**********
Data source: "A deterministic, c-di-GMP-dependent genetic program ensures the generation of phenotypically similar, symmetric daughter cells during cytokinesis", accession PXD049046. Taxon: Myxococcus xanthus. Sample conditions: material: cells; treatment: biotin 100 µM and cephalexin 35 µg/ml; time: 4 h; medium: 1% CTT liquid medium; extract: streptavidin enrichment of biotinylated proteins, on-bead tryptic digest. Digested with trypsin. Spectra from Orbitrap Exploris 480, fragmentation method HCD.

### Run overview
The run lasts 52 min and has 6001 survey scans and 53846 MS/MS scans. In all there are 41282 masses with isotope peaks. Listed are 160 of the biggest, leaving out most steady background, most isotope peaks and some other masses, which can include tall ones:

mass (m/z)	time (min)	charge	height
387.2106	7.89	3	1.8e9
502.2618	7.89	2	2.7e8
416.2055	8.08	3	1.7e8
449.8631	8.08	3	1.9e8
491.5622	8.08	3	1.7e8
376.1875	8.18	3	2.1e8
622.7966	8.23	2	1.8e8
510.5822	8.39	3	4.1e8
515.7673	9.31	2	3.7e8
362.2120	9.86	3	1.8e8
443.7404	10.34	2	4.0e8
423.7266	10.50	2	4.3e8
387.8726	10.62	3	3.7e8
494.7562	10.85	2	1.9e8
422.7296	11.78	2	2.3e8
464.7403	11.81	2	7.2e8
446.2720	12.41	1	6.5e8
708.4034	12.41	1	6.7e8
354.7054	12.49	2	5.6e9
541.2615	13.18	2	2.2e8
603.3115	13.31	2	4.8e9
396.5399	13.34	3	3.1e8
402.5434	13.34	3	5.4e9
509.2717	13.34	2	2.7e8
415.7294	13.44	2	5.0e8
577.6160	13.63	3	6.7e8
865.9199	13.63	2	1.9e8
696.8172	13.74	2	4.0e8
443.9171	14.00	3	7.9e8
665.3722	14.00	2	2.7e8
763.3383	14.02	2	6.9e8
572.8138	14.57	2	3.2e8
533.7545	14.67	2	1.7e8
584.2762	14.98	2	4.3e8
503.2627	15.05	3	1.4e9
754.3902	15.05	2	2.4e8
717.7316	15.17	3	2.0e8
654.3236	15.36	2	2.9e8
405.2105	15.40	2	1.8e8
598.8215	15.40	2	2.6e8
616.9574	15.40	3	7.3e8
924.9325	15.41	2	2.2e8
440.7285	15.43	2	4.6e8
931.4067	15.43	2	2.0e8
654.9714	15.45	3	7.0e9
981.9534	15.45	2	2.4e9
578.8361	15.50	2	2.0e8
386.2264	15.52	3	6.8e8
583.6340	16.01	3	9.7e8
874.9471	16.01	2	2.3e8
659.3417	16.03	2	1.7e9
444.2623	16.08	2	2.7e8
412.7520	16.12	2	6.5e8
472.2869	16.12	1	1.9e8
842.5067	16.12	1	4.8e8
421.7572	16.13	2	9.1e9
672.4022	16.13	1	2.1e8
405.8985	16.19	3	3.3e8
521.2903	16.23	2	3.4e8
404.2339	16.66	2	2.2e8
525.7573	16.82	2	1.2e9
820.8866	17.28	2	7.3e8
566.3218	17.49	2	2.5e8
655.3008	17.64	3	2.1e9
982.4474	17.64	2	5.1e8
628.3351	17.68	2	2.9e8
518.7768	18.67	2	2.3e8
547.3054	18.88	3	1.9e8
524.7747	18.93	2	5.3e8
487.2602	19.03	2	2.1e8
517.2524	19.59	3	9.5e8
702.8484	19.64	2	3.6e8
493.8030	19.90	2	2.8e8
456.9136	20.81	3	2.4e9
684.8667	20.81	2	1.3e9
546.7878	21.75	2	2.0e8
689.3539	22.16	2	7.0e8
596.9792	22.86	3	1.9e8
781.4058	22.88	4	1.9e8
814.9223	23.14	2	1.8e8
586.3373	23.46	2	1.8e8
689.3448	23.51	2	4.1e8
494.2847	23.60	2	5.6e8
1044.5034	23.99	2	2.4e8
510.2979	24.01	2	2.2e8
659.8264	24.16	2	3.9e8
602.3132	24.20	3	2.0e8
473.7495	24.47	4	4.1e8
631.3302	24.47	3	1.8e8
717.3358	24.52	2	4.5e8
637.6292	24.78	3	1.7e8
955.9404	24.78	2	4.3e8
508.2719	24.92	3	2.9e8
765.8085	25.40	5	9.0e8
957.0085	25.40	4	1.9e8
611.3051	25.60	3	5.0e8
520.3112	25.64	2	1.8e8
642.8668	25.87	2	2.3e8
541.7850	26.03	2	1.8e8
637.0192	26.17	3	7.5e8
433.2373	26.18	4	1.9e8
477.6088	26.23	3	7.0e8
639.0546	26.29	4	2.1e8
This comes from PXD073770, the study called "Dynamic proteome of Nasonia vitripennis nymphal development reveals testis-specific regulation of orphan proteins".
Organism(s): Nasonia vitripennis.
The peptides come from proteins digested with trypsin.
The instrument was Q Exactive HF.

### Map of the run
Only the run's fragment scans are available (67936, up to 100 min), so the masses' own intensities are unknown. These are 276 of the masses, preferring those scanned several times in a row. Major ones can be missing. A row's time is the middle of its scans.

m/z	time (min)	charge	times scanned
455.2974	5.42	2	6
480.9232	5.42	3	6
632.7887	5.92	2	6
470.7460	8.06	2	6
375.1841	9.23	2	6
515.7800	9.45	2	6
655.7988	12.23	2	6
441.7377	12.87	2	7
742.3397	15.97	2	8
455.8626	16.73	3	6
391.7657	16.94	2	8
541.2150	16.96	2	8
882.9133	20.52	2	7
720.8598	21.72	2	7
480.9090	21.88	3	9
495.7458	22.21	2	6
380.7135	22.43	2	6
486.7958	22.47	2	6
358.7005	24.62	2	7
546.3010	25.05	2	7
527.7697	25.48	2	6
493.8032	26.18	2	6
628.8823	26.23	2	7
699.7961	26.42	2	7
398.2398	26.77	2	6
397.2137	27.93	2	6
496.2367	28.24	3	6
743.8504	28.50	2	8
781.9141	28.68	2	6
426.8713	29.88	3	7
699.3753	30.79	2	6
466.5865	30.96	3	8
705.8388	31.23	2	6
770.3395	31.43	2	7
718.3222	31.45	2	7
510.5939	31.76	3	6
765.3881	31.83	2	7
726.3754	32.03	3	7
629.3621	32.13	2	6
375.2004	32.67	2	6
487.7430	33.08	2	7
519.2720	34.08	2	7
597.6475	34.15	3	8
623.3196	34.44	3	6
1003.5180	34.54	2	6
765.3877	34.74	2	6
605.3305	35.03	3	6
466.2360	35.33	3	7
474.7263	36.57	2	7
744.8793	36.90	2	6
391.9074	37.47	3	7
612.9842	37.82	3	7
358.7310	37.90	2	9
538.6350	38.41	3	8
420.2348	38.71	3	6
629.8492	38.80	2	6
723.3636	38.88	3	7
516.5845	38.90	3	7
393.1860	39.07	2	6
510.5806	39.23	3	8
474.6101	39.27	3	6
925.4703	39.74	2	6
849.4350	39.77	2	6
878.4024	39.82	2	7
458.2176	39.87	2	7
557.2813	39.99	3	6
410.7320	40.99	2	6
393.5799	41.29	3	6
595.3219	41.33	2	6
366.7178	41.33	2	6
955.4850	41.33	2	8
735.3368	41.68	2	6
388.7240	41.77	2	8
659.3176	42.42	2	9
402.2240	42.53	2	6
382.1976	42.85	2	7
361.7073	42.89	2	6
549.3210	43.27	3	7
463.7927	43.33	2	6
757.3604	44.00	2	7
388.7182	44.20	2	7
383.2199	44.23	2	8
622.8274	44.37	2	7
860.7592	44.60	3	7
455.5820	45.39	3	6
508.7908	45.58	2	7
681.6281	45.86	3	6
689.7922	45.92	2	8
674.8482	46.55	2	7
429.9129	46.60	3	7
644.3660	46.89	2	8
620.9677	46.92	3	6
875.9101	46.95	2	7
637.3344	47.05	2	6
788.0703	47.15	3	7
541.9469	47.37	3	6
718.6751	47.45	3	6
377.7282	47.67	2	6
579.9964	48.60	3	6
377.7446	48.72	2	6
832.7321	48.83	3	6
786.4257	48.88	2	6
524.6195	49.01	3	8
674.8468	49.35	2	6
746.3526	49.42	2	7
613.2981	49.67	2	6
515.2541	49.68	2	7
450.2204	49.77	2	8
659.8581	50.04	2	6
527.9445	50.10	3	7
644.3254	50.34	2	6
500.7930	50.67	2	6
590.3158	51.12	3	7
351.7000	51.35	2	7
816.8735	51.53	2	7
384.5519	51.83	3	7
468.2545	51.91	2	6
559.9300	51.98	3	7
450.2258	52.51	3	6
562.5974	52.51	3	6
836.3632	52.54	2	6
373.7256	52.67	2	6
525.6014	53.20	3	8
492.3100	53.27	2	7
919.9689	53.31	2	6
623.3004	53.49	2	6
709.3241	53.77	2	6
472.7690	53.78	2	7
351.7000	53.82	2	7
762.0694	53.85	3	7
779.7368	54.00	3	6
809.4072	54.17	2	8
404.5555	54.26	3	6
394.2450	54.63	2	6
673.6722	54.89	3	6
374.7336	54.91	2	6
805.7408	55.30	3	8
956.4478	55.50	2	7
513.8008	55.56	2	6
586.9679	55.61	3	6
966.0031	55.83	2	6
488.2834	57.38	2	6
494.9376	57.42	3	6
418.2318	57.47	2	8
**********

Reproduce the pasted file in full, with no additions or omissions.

Data source: "A deterministic, c-di-GMP-dependent genetic program ensures the generation of phenotypically similar, symmetric daughter cells during cytokinesis", accession PXD049046. Taxon: Myxococcus xanthus. Sample conditions: material: cells; treatment: biotin 100 µM and cephalexin 35 µg/ml; time: 4 h; medium: 1% CTT liquid medium; extract: streptavidin enrichment of biotinylated proteins, on-bead tryptic digest. Digested with trypsin. Spectra from Orbitrap Exploris 480, fragmentation method HCD.

### Run overview
The run lasts 52 min and has 6001 survey scans and 53846 MS/MS scans. In all there are 41282 masses with isotope peaks. Listed are 160 of the biggest, leaving out most steady background, most isotope peaks and some other masses, which can include tall ones:

mass (m/z)	time (min)	charge	height
387.2106	7.89	3	1.8e9
502.2618	7.89	2	2.7e8
416.2055	8.08	3	1.7e8
449.8631	8.08	3	1.9e8
491.5622	8.08	3	1.7e8
376.1875	8.18	3	2.1e8
622.7966	8.23	2	1.8e8
510.5822	8.39	3	4.1e8
515.7673	9.31	2	3.7e8
362.2120	9.86	3	1.8e8
443.7404	10.34	2	4.0e8
423.7266	10.50	2	4.3e8
387.8726	10.62	3	3.7e8
494.7562	10.85	2	1.9e8
422.7296	11.78	2	2.3e8
464.7403	11.81	2	7.2e8
446.2720	12.41	1	6.5e8
708.4034	12.41	1	6.7e8
354.7054	12.49	2	5.6e9
541.2615	13.18	2	2.2e8
603.3115	13.31	2	4.8e9
396.5399	13.34	3	3.1e8
402.5434	13.34	3	5.4e9
509.2717	13.34	2	2.7e8
415.7294	13.44	2	5.0e8
577.6160	13.63	3	6.7e8
865.9199	13.63	2	1.9e8
696.8172	13.74	2	4.0e8
443.9171	14.00	3	7.9e8
665.3722	14.00	2	2.7e8
763.3383	14.02	2	6.9e8
572.8138	14.57	2	3.2e8
533.7545	14.67	2	1.7e8
584.2762	14.98	2	4.3e8
503.2627	15.05	3	1.4e9
754.3902	15.05	2	2.4e8
717.7316	15.17	3	2.0e8
654.3236	15.36	2	2.9e8
405.2105	15.40	2	1.8e8
598.8215	15.40	2	2.6e8
616.9574	15.40	3	7.3e8
924.9325	15.41	2	2.2e8
440.7285	15.43	2	4.6e8
931.4067	15.43	2	2.0e8
654.9714	15.45	3	7.0e9
981.9534	15.45	2	2.4e9
578.8361	15.50	2	2.0e8
386.2264	15.52	3	6.8e8
583.6340	16.01	3	9.7e8
874.9471	16.01	2	2.3e8
659.3417	16.03	2	1.7e9
444.2623	16.08	2	2.7e8
412.7520	16.12	2	6.5e8
472.2869	16.12	1	1.9e8
842.5067	16.12	1	4.8e8
421.7572	16.13	2	9.1e9
672.4022	16.13	1	2.1e8
405.8985	16.19	3	3.3e8
521.2903	16.23	2	3.4e8
404.2339	16.66	2	2.2e8
525.7573	16.82	2	1.2e9
820.8866	17.28	2	7.3e8
566.3218	17.49	2	2.5e8
655.3008	17.64	3	2.1e9
982.4474	17.64	2	5.1e8
628.3351	17.68	2	2.9e8
518.7768	18.67	2	2.3e8
547.3054	18.88	3	1.9e8
524.7747	18.93	2	5.3e8
487.2602	19.03	2	2.1e8
517.2524	19.59	3	9.5e8
702.8484	19.64	2	3.6e8
493.8030	19.90	2	2.8e8
456.9136	20.81	3	2.4e9
684.8667	20.81	2	1.3e9
546.7878	21.75	2	2.0e8
689.3539	22.16	2	7.0e8
596.9792	22.86	3	1.9e8
781.4058	22.88	4	1.9e8
814.9223	23.14	2	1.8e8
586.3373	23.46	2	1.8e8
689.3448	23.51	2	4.1e8
494.2847	23.60	2	5.6e8
1044.5034	23.99	2	2.4e8
510.2979	24.01	2	2.2e8
659.8264	24.16	2	3.9e8
602.3132	24.20	3	2.0e8
473.7495	24.47	4	4.1e8
631.3302	24.47	3	1.8e8
717.3358	24.52	2	4.5e8
637.6292	24.78	3	1.7e8
955.9404	24.78	2	4.3e8
508.2719	24.92	3	2.9e8
765.8085	25.40	5	9.0e8
957.0085	25.40	4	1.9e8
611.3051	25.60	3	5.0e8
520.3112	25.64	2	1.8e8
642.8668	25.87	2	2.3e8
541.7850	26.03	2	1.8e8
637.0192	26.17	3	7.5e8
433.2373	26.18	4	1.9e8
477.6088	26.23	3	7.0e8
639.0546	26.29	4	2.1e8
This comes from PXD073770, the study called "Dynamic proteome of Nasonia vitripennis nymphal development reveals testis-specific regulation of orphan proteins".
Organism(s): Nasonia vitripennis.
The peptides come from proteins digested with trypsin.
The instrument was Q Exactive HF.

### Map of the run
Only the run's fragment scans are available (67936, up to 100 min), so the masses' own intensities are unknown. These are 276 of the masses, preferring those scanned several times in a row. Major ones can be missing. A row's time is the middle of its scans.

m/z	time (min)	charge	times scanned
455.2974	5.42	2	6
480.9232	5.42	3	6
632.7887	5.92	2	6
470.7460	8.06	2	6
375.1841	9.23	2	6
515.7800	9.45	2	6
655.7988	12.23	2	6
441.7377	12.87	2	7
742.3397	15.97	2	8
455.8626	16.73	3	6
391.7657	16.94	2	8
541.2150	16.96	2	8
882.9133	20.52	2	7
720.8598	21.72	2	7
480.9090	21.88	3	9
495.7458	22.21	2	6
380.7135	22.43	2	6
486.7958	22.47	2	6
358.7005	24.62	2	7
546.3010	25.05	2	7
527.7697	25.48	2	6
493.8032	26.18	2	6
628.8823	26.23	2	7
699.7961	26.42	2	7
398.2398	26.77	2	6
397.2137	27.93	2	6
496.2367	28.24	3	6
743.8504	28.50	2	8
781.9141	28.68	2	6
426.8713	29.88	3	7
699.3753	30.79	2	6
466.5865	30.96	3	8
705.8388	31.23	2	6
770.3395	31.43	2	7
718.3222	31.45	2	7
510.5939	31.76	3	6
765.3881	31.83	2	7
726.3754	32.03	3	7
629.3621	32.13	2	6
375.2004	32.67	2	6
487.7430	33.08	2	7
519.2720	34.08	2	7
597.6475	34.15	3	8
623.3196	34.44	3	6
1003.5180	34.54	2	6
765.3877	34.74	2	6
605.3305	35.03	3	6
466.2360	35.33	3	7
474.7263	36.57	2	7
744.8793	36.90	2	6
391.9074	37.47	3	7
612.9842	37.82	3	7
358.7310	37.90	2	9
538.6350	38.41	3	8
420.2348	38.71	3	6
629.8492	38.80	2	6
723.3636	38.88	3	7
516.5845	38.90	3	7
393.1860	39.07	2	6
510.5806	39.23	3	8
474.6101	39.27	3	6
925.4703	39.74	2	6
849.4350	39.77	2	6
878.4024	39.82	2	7
458.2176	39.87	2	7
557.2813	39.99	3	6
410.7320	40.99	2	6
393.5799	41.29	3	6
595.3219	41.33	2	6
366.7178	41.33	2	6
955.4850	41.33	2	8
735.3368	41.68	2	6
388.7240	41.77	2	8
659.3176	42.42	2	9
402.2240	42.53	2	6
382.1976	42.85	2	7
361.7073	42.89	2	6
549.3210	43.27	3	7
463.7927	43.33	2	6
757.3604	44.00	2	7
388.7182	44.20	2	7
383.2199	44.23	2	8
622.8274	44.37	2	7
860.7592	44.60	3	7
455.5820	45.39	3	6
508.7908	45.58	2	7
681.6281	45.86	3	6
689.7922	45.92	2	8
674.8482	46.55	2	7
429.9129	46.60	3	7
644.3660	46.89	2	8
620.9677	46.92	3	6
875.9101	46.95	2	7
637.3344	47.05	2	6
788.0703	47.15	3	7
541.9469	47.37	3	6
718.6751	47.45	3	6
377.7282	47.67	2	6
579.9964	48.60	3	6
377.7446	48.72	2	6
832.7321	48.83	3	6
786.4257	48.88	2	6
524.6195	49.01	3	8
674.8468	49.35	2	6
746.3526	49.42	2	7
613.2981	49.67	2	6
515.2541	49.68	2	7
450.2204	49.77	2	8
659.8581	50.04	2	6
527.9445	50.10	3	7
644.3254	50.34	2	6
500.7930	50.67	2	6
590.3158	51.12	3	7
351.7000	51.35	2	7
816.8735	51.53	2	7
384.5519	51.83	3	7
468.2545	51.91	2	6
559.9300	51.98	3	7
450.2258	52.51	3	6
562.5974	52.51	3	6
836.3632	52.54	2	6
373.7256	52.67	2	6
525.6014	53.20	3	8
492.3100	53.27	2	7
919.9689	53.31	2	6
623.3004	53.49	2	6
709.3241	53.77	2	6
472.7690	53.78	2	7
351.7000	53.82	2	7
762.0694	53.85	3	7
779.7368	54.00	3	6
809.4072	54.17	2	8
404.5555	54.26	3	6
394.2450	54.63	2	6
673.6722	54.89	3	6
374.7336	54.91	2	6
805.7408	55.30	3	8
956.4478	55.50	2	7
513.8008	55.56	2	6
586.9679	55.61	3	6
966.0031	55.83	2	6
488.2834	57.38	2	6
494.9376	57.42	3	6
418.2318	57.47	2	8